As Niagara Falls Mayor Jim Diodati prepares for his annual state of the city address there is one area of concern that he won’t let go without a fight. Despite well articulated arguments by local politicians at all levels and from all parties, as well as experts from the gaming industry, the Ontario Lottery and Gaming Corporation continues to move forward with its request for proposal (RFP) on new operators for Niagara’s two casinos.
The process made headlines several months ago when it was speculated that the current RFP, as it is written, could potentially result in the loss of 1,400 jobs. Some argued it was fear-mongering, but as the process played out and Diodati and others dug deeper into the numbers, it appears the job losses could very well be a reality.
As a last resort, the city ended up taking legal action against the OLG, although it has since dropped the lawsuit. “We felt like it was going to cost too much taxpayer’s money to go down the road of legal action,” Diodatti explained. “It’s unfortunate we even had to take that step, to legally engage our so-called partners.”
The casinos are the largest employers in Niagara and generate millions of dollars that go back into the community, the original intent for establishing casinos back in the 1990’s. Diodati says it’s frustrating to see the OLG shift their priorities, now saying that the number one parameter for OLG casinos is to provide the most up-front money to the province. “Sadly,” Diodati points out, “the original priority was to boost economic development, create jobs and investments in communities. Now, that’s a distant second.”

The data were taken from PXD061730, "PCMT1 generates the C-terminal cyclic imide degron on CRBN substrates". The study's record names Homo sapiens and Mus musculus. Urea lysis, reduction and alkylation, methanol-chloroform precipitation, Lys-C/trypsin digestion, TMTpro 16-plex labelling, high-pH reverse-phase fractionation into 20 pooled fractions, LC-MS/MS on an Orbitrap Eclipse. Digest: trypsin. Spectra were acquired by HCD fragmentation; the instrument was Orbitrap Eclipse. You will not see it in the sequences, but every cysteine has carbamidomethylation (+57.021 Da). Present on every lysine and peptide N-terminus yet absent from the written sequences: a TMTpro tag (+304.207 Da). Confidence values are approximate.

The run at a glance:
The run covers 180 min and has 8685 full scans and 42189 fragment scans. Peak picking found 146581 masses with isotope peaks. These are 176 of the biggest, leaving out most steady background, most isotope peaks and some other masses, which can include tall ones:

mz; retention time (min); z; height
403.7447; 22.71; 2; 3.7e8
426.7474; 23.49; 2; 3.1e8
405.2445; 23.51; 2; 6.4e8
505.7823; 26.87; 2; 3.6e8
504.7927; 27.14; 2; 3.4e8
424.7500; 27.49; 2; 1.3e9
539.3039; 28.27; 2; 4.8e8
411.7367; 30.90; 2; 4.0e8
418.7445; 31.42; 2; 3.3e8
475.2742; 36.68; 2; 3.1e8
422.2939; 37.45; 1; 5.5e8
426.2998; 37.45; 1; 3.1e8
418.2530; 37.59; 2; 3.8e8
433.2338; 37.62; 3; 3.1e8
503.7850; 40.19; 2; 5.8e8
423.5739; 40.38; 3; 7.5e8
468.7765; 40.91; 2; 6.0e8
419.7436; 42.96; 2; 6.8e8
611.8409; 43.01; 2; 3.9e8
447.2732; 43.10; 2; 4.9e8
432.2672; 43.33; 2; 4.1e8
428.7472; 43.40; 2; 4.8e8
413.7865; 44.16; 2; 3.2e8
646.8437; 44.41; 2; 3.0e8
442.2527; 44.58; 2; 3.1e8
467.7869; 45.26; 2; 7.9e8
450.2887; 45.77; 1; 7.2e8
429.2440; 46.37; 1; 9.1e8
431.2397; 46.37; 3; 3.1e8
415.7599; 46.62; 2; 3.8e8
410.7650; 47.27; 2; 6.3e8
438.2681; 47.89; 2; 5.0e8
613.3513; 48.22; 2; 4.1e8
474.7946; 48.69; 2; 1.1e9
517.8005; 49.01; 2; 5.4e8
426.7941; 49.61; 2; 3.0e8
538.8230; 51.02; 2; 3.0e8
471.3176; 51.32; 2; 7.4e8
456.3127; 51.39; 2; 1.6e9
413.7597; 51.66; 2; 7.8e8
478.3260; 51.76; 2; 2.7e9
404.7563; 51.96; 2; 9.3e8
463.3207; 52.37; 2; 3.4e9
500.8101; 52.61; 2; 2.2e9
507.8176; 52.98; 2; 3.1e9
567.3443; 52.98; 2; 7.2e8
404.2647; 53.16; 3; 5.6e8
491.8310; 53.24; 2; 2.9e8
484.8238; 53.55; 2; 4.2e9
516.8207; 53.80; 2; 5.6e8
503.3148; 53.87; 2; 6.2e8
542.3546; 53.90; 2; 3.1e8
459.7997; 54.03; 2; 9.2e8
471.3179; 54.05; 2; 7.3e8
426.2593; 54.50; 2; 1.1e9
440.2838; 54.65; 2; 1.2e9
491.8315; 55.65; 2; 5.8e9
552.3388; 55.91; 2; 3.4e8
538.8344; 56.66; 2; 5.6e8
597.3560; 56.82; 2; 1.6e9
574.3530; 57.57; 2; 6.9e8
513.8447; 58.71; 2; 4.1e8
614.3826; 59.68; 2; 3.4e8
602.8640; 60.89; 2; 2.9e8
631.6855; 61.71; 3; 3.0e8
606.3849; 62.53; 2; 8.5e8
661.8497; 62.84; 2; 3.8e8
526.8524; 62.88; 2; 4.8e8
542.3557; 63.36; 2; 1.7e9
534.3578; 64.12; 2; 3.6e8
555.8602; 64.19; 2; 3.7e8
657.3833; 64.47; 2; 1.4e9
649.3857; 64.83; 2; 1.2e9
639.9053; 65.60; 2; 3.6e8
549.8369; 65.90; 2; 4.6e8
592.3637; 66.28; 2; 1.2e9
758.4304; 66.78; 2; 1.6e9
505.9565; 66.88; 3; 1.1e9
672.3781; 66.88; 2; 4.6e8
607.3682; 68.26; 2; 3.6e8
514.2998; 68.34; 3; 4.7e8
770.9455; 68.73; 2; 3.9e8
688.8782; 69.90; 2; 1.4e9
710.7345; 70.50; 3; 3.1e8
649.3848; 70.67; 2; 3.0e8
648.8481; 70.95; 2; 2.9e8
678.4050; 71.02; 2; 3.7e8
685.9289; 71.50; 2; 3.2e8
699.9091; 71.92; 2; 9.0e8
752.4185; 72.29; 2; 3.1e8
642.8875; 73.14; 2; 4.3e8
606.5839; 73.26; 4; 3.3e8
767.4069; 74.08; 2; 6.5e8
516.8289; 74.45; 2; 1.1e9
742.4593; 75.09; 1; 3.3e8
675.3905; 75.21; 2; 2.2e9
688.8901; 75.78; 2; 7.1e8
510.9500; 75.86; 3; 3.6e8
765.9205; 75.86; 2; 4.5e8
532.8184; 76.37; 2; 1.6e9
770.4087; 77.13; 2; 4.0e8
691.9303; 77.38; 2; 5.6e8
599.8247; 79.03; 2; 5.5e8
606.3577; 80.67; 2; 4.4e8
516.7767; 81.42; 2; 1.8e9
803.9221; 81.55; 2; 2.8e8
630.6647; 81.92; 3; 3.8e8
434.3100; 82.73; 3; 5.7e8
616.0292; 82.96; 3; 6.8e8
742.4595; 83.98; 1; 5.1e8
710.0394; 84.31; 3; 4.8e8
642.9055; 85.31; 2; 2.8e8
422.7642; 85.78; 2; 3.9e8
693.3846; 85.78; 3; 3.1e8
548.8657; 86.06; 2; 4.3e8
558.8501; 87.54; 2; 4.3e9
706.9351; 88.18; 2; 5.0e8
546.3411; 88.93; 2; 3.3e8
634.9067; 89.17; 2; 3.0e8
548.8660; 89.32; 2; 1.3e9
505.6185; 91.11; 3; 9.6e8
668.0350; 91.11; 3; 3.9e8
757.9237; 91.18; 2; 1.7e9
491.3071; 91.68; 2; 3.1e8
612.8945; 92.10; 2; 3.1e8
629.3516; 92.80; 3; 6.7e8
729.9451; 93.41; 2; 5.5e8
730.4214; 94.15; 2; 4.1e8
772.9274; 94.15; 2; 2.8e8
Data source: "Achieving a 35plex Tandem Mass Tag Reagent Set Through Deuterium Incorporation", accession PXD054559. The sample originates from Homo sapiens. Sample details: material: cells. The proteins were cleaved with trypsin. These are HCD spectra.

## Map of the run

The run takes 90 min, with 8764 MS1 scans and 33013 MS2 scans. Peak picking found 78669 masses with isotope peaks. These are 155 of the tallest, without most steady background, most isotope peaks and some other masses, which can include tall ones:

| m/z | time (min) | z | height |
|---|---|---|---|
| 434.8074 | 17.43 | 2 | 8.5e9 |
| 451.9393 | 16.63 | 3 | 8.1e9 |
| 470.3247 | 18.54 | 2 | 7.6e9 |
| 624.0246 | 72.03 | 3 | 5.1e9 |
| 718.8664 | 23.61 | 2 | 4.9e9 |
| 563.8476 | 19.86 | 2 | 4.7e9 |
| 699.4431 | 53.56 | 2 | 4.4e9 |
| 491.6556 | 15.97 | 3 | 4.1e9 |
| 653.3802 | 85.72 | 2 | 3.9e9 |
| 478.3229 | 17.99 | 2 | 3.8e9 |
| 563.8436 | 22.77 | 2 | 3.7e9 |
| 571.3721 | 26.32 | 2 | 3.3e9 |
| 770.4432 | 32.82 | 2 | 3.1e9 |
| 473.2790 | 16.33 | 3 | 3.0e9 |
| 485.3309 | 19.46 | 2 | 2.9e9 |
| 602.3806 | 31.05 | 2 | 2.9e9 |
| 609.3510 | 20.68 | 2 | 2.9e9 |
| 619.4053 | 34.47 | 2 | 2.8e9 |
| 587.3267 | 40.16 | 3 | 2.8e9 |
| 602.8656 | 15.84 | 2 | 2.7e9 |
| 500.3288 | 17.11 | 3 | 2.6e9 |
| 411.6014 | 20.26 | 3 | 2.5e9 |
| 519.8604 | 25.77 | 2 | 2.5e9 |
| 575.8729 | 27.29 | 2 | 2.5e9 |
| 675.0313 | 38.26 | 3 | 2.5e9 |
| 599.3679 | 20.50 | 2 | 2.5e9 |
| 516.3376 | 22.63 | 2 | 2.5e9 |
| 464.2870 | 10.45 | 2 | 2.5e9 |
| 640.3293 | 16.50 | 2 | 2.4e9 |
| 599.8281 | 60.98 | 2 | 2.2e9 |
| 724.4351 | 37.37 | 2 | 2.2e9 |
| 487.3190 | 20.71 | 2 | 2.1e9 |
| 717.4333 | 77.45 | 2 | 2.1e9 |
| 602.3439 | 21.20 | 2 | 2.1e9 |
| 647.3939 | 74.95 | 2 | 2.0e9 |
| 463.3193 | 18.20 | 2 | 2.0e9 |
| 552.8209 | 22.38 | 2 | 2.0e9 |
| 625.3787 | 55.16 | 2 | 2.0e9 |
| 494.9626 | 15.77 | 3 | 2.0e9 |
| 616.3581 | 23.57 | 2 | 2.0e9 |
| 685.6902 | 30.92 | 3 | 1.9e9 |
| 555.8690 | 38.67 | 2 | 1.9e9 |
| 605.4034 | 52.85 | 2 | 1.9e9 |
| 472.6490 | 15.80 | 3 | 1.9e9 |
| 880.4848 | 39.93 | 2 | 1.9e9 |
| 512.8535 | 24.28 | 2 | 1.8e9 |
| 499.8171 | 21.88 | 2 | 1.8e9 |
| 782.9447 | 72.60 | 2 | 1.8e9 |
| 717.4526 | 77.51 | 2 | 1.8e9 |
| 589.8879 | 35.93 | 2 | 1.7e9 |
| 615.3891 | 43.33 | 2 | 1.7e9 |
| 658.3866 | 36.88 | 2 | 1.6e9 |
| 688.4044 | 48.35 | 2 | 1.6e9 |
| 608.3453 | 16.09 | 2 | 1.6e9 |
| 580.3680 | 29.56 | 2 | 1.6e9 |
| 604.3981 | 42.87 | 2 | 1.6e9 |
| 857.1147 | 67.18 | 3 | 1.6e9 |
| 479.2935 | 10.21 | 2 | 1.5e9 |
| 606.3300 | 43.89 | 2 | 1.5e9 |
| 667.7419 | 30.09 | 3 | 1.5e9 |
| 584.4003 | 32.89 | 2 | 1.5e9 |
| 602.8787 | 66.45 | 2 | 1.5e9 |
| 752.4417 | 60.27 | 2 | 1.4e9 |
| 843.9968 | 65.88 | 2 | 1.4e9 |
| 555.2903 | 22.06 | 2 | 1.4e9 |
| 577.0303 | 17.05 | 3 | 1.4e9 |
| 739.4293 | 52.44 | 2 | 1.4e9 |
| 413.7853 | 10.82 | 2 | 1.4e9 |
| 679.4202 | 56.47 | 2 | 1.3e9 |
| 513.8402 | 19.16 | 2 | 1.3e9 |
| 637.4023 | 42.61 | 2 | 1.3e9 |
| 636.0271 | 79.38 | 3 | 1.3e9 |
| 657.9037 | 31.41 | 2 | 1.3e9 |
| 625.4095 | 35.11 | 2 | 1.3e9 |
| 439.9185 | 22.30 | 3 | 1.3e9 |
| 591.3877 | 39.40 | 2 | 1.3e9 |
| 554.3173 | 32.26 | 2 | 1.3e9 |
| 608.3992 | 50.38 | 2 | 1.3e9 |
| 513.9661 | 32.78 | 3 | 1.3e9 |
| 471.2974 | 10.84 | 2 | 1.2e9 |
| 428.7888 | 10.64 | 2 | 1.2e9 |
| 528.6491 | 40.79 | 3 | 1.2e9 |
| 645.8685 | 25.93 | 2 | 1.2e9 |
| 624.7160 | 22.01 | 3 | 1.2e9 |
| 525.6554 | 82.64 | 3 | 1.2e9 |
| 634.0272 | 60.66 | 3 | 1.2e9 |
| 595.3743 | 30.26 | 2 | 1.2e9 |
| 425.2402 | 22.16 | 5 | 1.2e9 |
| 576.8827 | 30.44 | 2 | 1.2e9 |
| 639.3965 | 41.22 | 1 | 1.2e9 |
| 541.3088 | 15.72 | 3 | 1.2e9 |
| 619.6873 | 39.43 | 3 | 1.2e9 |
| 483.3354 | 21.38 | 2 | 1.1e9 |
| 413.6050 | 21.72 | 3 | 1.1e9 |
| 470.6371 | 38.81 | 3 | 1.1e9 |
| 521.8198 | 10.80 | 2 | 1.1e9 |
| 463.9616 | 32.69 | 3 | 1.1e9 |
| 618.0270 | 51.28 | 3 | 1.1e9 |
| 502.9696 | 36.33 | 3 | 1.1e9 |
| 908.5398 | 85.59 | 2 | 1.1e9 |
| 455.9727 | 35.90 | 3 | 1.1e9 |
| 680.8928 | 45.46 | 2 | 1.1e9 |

Several well-qualified and experienced casino operators have decided not to respond to the RFP because they believe it is so flawed. Their concern has been pointed out in a letter to OLG by Bill Hornbuckle, a four-decade veteran of the gaming industry and President of MGM Resorts International. It isn’t just local politicians complaining says Diodati . . . the OLG ignored industry experts as well. “Unfortunately, some of the biggest players in the world have decided not to bid as a result.”
The final decision on the future of Niagara’s casinos will come following the upcoming provincial election, which Diodati believes will complicates things just that much more. “There are a lot of moving parts heading into the provincial election,” says Diodati. Positive discussions continue with the short-list of bidders, all of whom Diodati says are good operators.